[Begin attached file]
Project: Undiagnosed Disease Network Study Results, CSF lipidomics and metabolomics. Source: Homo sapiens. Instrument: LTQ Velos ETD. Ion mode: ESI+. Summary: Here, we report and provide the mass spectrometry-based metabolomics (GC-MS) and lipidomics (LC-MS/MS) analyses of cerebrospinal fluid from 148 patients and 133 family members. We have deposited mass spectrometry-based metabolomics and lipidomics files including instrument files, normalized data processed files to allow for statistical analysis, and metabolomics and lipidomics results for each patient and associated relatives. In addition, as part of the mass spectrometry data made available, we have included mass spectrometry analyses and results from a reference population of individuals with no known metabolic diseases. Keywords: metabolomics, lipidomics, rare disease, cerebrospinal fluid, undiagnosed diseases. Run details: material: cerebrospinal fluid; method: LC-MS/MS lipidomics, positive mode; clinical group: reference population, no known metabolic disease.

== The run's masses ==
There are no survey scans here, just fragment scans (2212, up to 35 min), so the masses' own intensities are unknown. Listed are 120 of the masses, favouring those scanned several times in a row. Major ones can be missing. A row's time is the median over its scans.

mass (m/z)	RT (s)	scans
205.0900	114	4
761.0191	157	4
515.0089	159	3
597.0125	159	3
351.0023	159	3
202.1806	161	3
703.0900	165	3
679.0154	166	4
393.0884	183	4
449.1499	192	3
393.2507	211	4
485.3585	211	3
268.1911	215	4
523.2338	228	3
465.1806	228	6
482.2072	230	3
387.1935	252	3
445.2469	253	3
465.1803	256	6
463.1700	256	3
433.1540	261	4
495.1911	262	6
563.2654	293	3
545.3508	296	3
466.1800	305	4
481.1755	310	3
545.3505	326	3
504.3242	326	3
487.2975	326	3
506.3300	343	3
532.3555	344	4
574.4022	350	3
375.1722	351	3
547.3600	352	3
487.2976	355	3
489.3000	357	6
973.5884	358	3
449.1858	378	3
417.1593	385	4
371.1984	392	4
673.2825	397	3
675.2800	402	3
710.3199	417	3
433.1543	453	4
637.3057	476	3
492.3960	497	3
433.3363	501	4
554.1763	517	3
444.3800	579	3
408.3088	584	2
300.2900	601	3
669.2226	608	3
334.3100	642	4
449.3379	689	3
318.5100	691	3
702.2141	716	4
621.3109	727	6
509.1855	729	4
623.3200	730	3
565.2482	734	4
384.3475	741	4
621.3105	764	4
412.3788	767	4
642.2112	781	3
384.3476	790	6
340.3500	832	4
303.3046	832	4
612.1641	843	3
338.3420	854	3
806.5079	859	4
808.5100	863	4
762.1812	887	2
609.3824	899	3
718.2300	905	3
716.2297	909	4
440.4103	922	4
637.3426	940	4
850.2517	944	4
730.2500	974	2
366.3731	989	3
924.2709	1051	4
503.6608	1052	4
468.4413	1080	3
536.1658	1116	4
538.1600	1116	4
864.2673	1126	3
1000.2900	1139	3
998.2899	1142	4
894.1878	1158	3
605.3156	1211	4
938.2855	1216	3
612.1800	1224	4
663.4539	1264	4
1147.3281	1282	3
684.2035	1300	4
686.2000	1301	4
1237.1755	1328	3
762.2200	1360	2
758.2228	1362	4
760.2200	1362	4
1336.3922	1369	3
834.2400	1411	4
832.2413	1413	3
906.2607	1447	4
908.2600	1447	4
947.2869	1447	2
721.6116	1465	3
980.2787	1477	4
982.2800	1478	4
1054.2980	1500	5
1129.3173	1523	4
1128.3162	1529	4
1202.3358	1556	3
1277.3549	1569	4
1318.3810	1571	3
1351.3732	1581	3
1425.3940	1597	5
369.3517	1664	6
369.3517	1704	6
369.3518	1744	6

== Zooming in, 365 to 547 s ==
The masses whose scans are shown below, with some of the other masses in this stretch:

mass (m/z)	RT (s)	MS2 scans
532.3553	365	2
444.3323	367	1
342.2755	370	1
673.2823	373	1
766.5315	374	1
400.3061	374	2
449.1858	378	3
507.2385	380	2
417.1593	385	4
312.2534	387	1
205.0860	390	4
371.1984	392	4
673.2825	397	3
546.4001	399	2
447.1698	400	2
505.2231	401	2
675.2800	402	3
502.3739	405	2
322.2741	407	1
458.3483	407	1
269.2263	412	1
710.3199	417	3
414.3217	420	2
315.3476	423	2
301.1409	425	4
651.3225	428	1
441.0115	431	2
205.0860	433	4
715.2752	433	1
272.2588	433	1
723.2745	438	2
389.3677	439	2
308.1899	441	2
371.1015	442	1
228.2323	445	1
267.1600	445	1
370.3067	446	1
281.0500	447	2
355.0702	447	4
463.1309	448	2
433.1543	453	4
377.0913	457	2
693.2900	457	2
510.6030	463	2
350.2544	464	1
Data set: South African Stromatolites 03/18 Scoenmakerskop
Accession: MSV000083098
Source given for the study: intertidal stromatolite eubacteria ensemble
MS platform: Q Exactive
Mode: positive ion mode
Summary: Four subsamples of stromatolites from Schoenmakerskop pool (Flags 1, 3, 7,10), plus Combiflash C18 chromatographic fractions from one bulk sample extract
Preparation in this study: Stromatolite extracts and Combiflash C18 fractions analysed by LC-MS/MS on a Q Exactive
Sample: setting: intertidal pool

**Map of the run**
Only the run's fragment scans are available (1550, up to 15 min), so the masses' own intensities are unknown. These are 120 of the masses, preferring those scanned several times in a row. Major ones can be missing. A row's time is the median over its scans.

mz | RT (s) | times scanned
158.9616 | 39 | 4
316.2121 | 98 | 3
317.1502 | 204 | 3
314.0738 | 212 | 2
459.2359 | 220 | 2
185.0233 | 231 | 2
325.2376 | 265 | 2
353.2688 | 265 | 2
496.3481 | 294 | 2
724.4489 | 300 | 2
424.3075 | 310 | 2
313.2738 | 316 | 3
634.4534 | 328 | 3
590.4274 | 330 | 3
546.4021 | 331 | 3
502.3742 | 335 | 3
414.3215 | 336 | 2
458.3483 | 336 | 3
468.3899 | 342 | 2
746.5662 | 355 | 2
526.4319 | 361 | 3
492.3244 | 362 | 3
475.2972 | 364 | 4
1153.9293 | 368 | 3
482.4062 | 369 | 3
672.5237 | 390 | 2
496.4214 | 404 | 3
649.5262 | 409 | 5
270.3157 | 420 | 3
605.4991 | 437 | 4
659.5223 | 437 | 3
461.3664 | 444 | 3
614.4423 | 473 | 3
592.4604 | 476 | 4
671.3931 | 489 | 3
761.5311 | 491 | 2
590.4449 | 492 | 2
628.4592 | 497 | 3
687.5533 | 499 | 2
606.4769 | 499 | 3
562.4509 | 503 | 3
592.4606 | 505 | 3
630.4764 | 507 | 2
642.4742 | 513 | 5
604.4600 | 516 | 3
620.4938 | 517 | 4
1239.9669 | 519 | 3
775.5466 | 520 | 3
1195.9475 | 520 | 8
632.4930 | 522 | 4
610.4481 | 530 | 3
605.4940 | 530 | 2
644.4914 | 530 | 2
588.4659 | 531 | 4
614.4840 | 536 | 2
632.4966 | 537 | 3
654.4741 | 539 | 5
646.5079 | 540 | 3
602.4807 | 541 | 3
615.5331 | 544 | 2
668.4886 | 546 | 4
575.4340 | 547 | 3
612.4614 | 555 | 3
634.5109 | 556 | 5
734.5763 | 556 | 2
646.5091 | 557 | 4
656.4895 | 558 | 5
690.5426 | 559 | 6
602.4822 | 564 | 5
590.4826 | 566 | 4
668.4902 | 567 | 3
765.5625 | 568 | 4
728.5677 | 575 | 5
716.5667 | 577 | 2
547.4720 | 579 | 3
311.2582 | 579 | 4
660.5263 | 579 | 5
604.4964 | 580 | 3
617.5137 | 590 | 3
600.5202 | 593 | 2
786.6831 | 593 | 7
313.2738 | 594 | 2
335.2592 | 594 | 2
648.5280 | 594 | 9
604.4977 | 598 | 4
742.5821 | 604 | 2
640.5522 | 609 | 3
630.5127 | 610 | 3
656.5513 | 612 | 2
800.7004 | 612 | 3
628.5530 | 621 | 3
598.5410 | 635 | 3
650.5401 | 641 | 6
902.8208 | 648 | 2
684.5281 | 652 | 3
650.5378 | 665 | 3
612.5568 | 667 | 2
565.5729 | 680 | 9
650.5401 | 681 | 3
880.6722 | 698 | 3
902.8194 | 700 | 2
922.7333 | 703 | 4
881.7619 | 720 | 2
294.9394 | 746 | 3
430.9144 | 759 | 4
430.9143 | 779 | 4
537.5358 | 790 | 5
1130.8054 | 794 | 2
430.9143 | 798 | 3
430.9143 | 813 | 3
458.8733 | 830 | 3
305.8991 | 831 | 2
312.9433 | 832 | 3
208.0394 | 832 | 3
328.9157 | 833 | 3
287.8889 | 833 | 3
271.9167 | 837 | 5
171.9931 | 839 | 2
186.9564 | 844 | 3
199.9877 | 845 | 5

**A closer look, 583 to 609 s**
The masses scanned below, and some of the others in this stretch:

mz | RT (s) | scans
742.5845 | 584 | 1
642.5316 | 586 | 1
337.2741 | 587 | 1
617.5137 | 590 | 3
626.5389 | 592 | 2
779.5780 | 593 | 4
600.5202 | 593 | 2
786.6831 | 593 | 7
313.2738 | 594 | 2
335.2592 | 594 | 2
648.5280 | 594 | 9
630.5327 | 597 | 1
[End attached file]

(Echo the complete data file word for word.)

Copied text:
Project: Undiagnosed Disease Network Study Results, CSF lipidomics and metabolomics. Source: Homo sapiens. Instrument: LTQ Velos ETD. Ion mode: ESI+. Summary: Here, we report and provide the mass spectrometry-based metabolomics (GC-MS) and lipidomics (LC-MS/MS) analyses of cerebrospinal fluid from 148 patients and 133 family members. We have deposited mass spectrometry-based metabolomics and lipidomics files including instrument files, normalized data processed files to allow for statistical analysis, and metabolomics and lipidomics results for each patient and associated relatives. In addition, as part of the mass spectrometry data made available, we have included mass spectrometry analyses and results from a reference population of individuals with no known metabolic diseases. Keywords: metabolomics, lipidomics, rare disease, cerebrospinal fluid, undiagnosed diseases. Run details: material: cerebrospinal fluid; method: LC-MS/MS lipidomics, positive mode; clinical group: reference population, no known metabolic disease.

== The run's masses ==
There are no survey scans here, just fragment scans (2212, up to 35 min), so the masses' own intensities are unknown. Listed are 120 of the masses, favouring those scanned several times in a row. Major ones can be missing. A row's time is the median over its scans.

mass (m/z)	RT (s)	scans
205.0900	114	4
761.0191	157	4
515.0089	159	3
597.0125	159	3
351.0023	159	3
202.1806	161	3
703.0900	165	3
679.0154	166	4
393.0884	183	4
449.1499	192	3
393.2507	211	4
485.3585	211	3
268.1911	215	4
523.2338	228	3
465.1806	228	6
482.2072	230	3
387.1935	252	3
445.2469	253	3
465.1803	256	6
463.1700	256	3
433.1540	261	4
495.1911	262	6
563.2654	293	3
545.3508	296	3
466.1800	305	4
481.1755	310	3
545.3505	326	3
504.3242	326	3
487.2975	326	3
506.3300	343	3
532.3555	344	4
574.4022	350	3
375.1722	351	3
547.3600	352	3
487.2976	355	3
489.3000	357	6
973.5884	358	3
449.1858	378	3
417.1593	385	4
371.1984	392	4
673.2825	397	3
675.2800	402	3
710.3199	417	3
433.1543	453	4
637.3057	476	3
492.3960	497	3
433.3363	501	4
554.1763	517	3
444.3800	579	3
408.3088	584	2
300.2900	601	3
669.2226	608	3
334.3100	642	4
449.3379	689	3
318.5100	691	3
702.2141	716	4
621.3109	727	6
509.1855	729	4
623.3200	730	3
565.2482	734	4
384.3475	741	4
621.3105	764	4
412.3788	767	4
642.2112	781	3
384.3476	790	6
340.3500	832	4
303.3046	832	4
612.1641	843	3
338.3420	854	3
806.5079	859	4
808.5100	863	4
762.1812	887	2
609.3824	899	3
718.2300	905	3
716.2297	909	4
440.4103	922	4
637.3426	940	4
850.2517	944	4
730.2500	974	2
366.3731	989	3
924.2709	1051	4
503.6608	1052	4
468.4413	1080	3
536.1658	1116	4
538.1600	1116	4
864.2673	1126	3
1000.2900	1139	3
998.2899	1142	4
894.1878	1158	3
605.3156	1211	4
938.2855	1216	3
612.1800	1224	4
663.4539	1264	4
1147.3281	1282	3
684.2035	1300	4
686.2000	1301	4
1237.1755	1328	3
762.2200	1360	2
758.2228	1362	4
760.2200	1362	4
1336.3922	1369	3
834.2400	1411	4
832.2413	1413	3
906.2607	1447	4
908.2600	1447	4
947.2869	1447	2
721.6116	1465	3
980.2787	1477	4
982.2800	1478	4
1054.2980	1500	5
1129.3173	1523	4
1128.3162	1529	4
1202.3358	1556	3
1277.3549	1569	4
1318.3810	1571	3
1351.3732	1581	3
1425.3940	1597	5
369.3517	1664	6
369.3517	1704	6
369.3518	1744	6

== Zooming in, 365 to 547 s ==
The masses whose scans are shown below, with some of the other masses in this stretch:

mass (m/z)	RT (s)	MS2 scans
532.3553	365	2
444.3323	367	1
342.2755	370	1
673.2823	373	1
766.5315	374	1
400.3061	374	2
449.1858	378	3
507.2385	380	2
417.1593	385	4
312.2534	387	1
205.0860	390	4
371.1984	392	4
673.2825	397	3
546.4001	399	2
447.1698	400	2
505.2231	401	2
675.2800	402	3
502.3739	405	2
322.2741	407	1
458.3483	407	1
269.2263	412	1
710.3199	417	3
414.3217	420	2
315.3476	423	2
301.1409	425	4
651.3225	428	1
441.0115	431	2
205.0860	433	4
715.2752	433	1
272.2588	433	1
723.2745	438	2
389.3677	439	2
308.1899	441	2
371.1015	442	1
228.2323	445	1
267.1600	445	1
370.3067	446	1
281.0500	447	2
355.0702	447	4
463.1309	448	2
433.1543	453	4
377.0913	457	2
693.2900	457	2
510.6030	463	2
350.2544	464	1
Data set: South African Stromatolites 03/18 Scoenmakerskop
Accession: MSV000083098
Source given for the study: intertidal stromatolite eubacteria ensemble
MS platform: Q Exactive
Mode: positive ion mode
Summary: Four subsamples of stromatolites from Schoenmakerskop pool (Flags 1, 3, 7,10), plus Combiflash C18 chromatographic fractions from one bulk sample extract
Preparation in this study: Stromatolite extracts and Combiflash C18 fractions analysed by LC-MS/MS on a Q Exactive
Sample: setting: intertidal pool

**Map of the run**
Only the run's fragment scans are available (1550, up to 15 min), so the masses' own intensities are unknown. These are 120 of the masses, preferring those scanned several times in a row. Major ones can be missing. A row's time is the median over its scans.

mz | RT (s) | times scanned
158.9616 | 39 | 4
316.2121 | 98 | 3
317.1502 | 204 | 3
314.0738 | 212 | 2
459.2359 | 220 | 2
185.0233 | 231 | 2
325.2376 | 265 | 2
353.2688 | 265 | 2
496.3481 | 294 | 2
724.4489 | 300 | 2
424.3075 | 310 | 2
313.2738 | 316 | 3
634.4534 | 328 | 3
590.4274 | 330 | 3
546.4021 | 331 | 3
502.3742 | 335 | 3
414.3215 | 336 | 2
458.3483 | 336 | 3
468.3899 | 342 | 2
746.5662 | 355 | 2
526.4319 | 361 | 3
492.3244 | 362 | 3
475.2972 | 364 | 4
1153.9293 | 368 | 3
482.4062 | 369 | 3
672.5237 | 390 | 2
496.4214 | 404 | 3
649.5262 | 409 | 5
270.3157 | 420 | 3
605.4991 | 437 | 4
659.5223 | 437 | 3
461.3664 | 444 | 3
614.4423 | 473 | 3
592.4604 | 476 | 4
671.3931 | 489 | 3
761.5311 | 491 | 2
590.4449 | 492 | 2
628.4592 | 497 | 3
687.5533 | 499 | 2
606.4769 | 499 | 3
562.4509 | 503 | 3
592.4606 | 505 | 3
630.4764 | 507 | 2
642.4742 | 513 | 5
604.4600 | 516 | 3
620.4938 | 517 | 4
1239.9669 | 519 | 3
775.5466 | 520 | 3
1195.9475 | 520 | 8
632.4930 | 522 | 4
610.4481 | 530 | 3
605.4940 | 530 | 2
644.4914 | 530 | 2
588.4659 | 531 | 4
614.4840 | 536 | 2
632.4966 | 537 | 3
654.4741 | 539 | 5
646.5079 | 540 | 3
602.4807 | 541 | 3
615.5331 | 544 | 2
668.4886 | 546 | 4
575.4340 | 547 | 3
612.4614 | 555 | 3
634.5109 | 556 | 5
734.5763 | 556 | 2
646.5091 | 557 | 4
656.4895 | 558 | 5
690.5426 | 559 | 6
602.4822 | 564 | 5
590.4826 | 566 | 4
668.4902 | 567 | 3
765.5625 | 568 | 4
728.5677 | 575 | 5
716.5667 | 577 | 2
547.4720 | 579 | 3
311.2582 | 579 | 4
660.5263 | 579 | 5
604.4964 | 580 | 3
617.5137 | 590 | 3
600.5202 | 593 | 2
786.6831 | 593 | 7
313.2738 | 594 | 2
335.2592 | 594 | 2
648.5280 | 594 | 9
604.4977 | 598 | 4
742.5821 | 604 | 2
640.5522 | 609 | 3
630.5127 | 610 | 3
656.5513 | 612 | 2
800.7004 | 612 | 3
628.5530 | 621 | 3
598.5410 | 635 | 3
650.5401 | 641 | 6
902.8208 | 648 | 2
684.5281 | 652 | 3
650.5378 | 665 | 3
612.5568 | 667 | 2
565.5729 | 680 | 9
650.5401 | 681 | 3
880.6722 | 698 | 3
902.8194 | 700 | 2
922.7333 | 703 | 4
881.7619 | 720 | 2
294.9394 | 746 | 3
430.9144 | 759 | 4
430.9143 | 779 | 4
537.5358 | 790 | 5
1130.8054 | 794 | 2
430.9143 | 798 | 3
430.9143 | 813 | 3
458.8733 | 830 | 3
305.8991 | 831 | 2
312.9433 | 832 | 3
208.0394 | 832 | 3
328.9157 | 833 | 3
287.8889 | 833 | 3
271.9167 | 837 | 5
171.9931 | 839 | 2
186.9564 | 844 | 3
199.9877 | 845 | 5

**A closer look, 583 to 609 s**
The masses scanned below, and some of the others in this stretch:

mz | RT (s) | scans
742.5845 | 584 | 1
642.5316 | 586 | 1
337.2741 | 587 | 1
617.5137 | 590 | 3
626.5389 | 592 | 2
779.5780 | 593 | 4
600.5202 | 593 | 2
786.6831 | 593 | 7
313.2738 | 594 | 2
335.2592 | 594 | 2
648.5280 | 594 | 9
630.5327 | 597 | 1